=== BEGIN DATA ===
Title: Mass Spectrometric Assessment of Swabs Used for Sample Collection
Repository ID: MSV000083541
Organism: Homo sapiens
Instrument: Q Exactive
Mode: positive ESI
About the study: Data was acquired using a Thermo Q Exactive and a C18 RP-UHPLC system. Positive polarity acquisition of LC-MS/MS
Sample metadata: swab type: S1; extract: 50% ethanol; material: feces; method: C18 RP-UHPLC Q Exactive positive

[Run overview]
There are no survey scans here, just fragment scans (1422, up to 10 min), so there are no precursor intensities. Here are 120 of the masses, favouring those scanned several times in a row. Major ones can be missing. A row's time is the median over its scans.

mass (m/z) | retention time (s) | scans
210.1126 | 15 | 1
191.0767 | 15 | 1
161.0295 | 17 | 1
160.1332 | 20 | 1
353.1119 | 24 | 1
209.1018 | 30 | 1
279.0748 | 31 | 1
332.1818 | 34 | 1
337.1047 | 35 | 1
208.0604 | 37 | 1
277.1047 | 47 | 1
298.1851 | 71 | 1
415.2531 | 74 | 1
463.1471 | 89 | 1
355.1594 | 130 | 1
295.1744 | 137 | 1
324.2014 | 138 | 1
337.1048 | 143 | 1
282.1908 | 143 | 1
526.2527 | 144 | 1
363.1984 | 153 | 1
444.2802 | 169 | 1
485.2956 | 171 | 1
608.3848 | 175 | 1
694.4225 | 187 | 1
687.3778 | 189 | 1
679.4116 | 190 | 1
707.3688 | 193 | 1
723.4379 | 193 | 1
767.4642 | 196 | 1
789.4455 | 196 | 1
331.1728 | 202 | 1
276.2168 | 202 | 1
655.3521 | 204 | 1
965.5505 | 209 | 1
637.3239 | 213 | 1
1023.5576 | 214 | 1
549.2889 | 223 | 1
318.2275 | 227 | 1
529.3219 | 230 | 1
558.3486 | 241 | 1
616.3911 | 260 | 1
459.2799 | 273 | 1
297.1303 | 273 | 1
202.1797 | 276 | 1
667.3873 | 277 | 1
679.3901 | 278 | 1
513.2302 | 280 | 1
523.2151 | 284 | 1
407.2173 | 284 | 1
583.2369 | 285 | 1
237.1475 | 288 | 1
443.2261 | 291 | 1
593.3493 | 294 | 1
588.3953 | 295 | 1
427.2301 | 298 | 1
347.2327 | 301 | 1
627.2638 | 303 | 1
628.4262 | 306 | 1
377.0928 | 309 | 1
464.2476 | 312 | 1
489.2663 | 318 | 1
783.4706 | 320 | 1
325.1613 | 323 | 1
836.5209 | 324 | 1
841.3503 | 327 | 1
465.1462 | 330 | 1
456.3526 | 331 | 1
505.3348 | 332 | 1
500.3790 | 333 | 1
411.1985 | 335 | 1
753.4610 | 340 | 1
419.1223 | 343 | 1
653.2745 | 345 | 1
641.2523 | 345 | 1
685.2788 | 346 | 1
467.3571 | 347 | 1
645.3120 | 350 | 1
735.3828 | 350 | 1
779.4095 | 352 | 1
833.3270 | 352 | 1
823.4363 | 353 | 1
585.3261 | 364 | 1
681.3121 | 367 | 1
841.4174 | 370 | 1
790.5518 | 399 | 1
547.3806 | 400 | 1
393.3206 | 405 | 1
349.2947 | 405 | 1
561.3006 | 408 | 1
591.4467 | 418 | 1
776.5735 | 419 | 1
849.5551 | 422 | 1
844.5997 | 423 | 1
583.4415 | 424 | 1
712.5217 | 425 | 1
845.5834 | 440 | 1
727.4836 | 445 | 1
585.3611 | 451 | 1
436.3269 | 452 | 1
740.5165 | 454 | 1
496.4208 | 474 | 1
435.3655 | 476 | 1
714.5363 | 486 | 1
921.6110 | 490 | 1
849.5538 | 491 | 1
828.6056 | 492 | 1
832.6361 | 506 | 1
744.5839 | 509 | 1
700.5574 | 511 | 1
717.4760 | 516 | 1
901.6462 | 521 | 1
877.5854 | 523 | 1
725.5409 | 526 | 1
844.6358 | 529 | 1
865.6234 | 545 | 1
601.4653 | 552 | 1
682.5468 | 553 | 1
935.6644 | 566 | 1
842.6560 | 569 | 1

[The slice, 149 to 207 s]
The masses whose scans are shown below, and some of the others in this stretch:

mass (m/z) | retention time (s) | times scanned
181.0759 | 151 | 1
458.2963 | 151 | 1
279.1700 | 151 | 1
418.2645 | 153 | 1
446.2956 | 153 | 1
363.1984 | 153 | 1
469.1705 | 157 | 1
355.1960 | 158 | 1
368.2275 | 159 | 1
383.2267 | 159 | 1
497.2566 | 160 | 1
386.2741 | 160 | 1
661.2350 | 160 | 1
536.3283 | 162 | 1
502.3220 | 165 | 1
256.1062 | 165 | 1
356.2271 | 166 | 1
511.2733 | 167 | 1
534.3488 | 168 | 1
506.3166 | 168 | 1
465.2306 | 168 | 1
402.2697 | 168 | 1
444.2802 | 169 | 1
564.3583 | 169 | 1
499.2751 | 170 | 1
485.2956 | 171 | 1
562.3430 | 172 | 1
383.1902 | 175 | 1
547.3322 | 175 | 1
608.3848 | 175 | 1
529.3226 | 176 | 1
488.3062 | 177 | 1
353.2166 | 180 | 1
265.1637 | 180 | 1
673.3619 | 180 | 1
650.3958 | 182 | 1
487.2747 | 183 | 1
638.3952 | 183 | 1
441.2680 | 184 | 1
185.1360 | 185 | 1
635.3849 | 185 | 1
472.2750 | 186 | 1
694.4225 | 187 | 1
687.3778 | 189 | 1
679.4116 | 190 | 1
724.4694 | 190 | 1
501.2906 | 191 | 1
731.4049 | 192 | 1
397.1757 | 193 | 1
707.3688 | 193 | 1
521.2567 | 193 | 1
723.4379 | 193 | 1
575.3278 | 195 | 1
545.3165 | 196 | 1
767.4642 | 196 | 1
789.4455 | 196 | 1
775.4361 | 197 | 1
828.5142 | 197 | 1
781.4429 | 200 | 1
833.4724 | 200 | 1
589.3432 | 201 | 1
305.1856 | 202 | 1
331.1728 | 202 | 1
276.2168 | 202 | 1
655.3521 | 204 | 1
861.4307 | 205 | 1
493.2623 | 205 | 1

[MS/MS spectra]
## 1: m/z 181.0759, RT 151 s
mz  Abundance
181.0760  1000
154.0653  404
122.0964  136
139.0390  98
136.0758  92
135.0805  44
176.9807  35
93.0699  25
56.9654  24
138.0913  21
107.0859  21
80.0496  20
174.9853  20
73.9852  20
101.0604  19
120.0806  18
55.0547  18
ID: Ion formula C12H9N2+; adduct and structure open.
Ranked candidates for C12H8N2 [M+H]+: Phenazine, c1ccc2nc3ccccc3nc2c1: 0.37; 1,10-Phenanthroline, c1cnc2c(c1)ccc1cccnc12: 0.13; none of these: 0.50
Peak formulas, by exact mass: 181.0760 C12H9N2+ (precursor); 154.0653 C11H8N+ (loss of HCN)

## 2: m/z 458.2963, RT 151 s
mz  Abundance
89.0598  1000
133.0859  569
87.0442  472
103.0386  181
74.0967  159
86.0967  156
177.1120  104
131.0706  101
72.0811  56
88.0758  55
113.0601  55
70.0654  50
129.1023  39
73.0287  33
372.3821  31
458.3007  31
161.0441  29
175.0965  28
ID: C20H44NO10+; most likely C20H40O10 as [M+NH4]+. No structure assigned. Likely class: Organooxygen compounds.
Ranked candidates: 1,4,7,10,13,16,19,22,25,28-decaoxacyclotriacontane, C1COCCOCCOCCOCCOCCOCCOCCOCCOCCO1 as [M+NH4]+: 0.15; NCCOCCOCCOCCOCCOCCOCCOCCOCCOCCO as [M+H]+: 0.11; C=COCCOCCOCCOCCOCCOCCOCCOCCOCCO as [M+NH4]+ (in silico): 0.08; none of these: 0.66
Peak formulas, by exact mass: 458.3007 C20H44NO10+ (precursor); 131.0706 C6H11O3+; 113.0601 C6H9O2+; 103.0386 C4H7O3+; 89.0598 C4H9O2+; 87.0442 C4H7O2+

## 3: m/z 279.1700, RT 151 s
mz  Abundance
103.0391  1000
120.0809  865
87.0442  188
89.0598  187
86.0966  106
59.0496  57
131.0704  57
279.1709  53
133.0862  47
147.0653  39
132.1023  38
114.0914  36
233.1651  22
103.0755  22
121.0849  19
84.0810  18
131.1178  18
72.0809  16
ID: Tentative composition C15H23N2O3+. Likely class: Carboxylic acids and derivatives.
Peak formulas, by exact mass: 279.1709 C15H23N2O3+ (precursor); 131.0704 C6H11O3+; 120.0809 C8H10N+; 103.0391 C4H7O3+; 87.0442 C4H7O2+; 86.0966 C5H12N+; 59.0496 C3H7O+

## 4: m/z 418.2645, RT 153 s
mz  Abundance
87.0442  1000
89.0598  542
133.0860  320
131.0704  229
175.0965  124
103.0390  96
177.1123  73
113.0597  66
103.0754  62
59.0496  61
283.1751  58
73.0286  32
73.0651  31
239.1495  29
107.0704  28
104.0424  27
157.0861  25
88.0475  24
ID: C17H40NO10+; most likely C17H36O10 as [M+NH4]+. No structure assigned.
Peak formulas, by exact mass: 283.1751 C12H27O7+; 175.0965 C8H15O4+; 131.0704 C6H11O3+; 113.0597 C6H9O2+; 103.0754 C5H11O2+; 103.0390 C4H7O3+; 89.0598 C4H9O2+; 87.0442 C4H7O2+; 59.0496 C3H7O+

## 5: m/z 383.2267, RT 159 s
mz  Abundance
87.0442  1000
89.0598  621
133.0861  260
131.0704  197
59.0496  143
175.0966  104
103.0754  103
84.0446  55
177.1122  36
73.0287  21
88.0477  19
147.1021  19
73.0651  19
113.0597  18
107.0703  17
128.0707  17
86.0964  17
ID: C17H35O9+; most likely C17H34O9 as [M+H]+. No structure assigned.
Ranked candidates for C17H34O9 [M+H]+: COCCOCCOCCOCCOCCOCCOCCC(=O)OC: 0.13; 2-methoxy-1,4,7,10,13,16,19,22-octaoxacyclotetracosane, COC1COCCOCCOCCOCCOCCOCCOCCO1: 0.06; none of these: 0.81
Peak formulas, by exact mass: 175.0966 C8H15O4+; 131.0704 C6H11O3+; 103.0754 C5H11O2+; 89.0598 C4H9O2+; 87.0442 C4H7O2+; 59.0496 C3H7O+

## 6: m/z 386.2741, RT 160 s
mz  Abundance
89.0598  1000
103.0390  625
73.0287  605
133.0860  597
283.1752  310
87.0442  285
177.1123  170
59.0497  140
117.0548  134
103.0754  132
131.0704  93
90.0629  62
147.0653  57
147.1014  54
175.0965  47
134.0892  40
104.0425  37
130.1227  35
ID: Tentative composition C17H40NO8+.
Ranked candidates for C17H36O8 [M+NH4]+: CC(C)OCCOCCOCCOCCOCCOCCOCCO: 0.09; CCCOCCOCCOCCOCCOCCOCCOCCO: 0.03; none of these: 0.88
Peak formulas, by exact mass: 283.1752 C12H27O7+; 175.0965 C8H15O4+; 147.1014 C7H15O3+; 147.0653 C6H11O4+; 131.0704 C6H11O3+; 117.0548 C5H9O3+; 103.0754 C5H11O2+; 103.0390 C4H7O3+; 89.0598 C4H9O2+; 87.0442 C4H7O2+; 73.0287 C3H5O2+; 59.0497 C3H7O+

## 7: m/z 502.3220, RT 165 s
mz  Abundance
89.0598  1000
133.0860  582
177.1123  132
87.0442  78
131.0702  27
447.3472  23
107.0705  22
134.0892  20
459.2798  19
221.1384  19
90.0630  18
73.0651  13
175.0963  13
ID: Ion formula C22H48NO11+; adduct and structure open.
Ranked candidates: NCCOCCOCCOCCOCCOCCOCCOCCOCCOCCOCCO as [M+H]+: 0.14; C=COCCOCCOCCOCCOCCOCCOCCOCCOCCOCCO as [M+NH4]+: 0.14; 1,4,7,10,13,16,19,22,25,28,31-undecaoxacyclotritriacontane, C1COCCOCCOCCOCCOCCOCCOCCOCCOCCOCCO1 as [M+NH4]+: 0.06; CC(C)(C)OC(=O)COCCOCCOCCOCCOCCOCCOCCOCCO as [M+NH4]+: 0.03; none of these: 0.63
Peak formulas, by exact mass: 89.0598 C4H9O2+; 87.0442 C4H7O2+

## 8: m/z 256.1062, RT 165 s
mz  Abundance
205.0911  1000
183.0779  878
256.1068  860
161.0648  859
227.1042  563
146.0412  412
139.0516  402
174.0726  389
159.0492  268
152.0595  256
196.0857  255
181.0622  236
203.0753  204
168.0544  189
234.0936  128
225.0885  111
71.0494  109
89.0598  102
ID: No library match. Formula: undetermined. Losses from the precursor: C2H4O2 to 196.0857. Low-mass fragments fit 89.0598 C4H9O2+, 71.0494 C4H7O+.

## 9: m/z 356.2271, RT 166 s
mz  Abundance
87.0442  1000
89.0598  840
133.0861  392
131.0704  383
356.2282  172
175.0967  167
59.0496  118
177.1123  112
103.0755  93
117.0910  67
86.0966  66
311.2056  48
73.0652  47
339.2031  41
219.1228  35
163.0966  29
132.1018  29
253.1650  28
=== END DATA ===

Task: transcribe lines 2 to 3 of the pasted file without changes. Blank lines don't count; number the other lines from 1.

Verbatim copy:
Repository ID: MSV000083541
Organism: Homo sapiens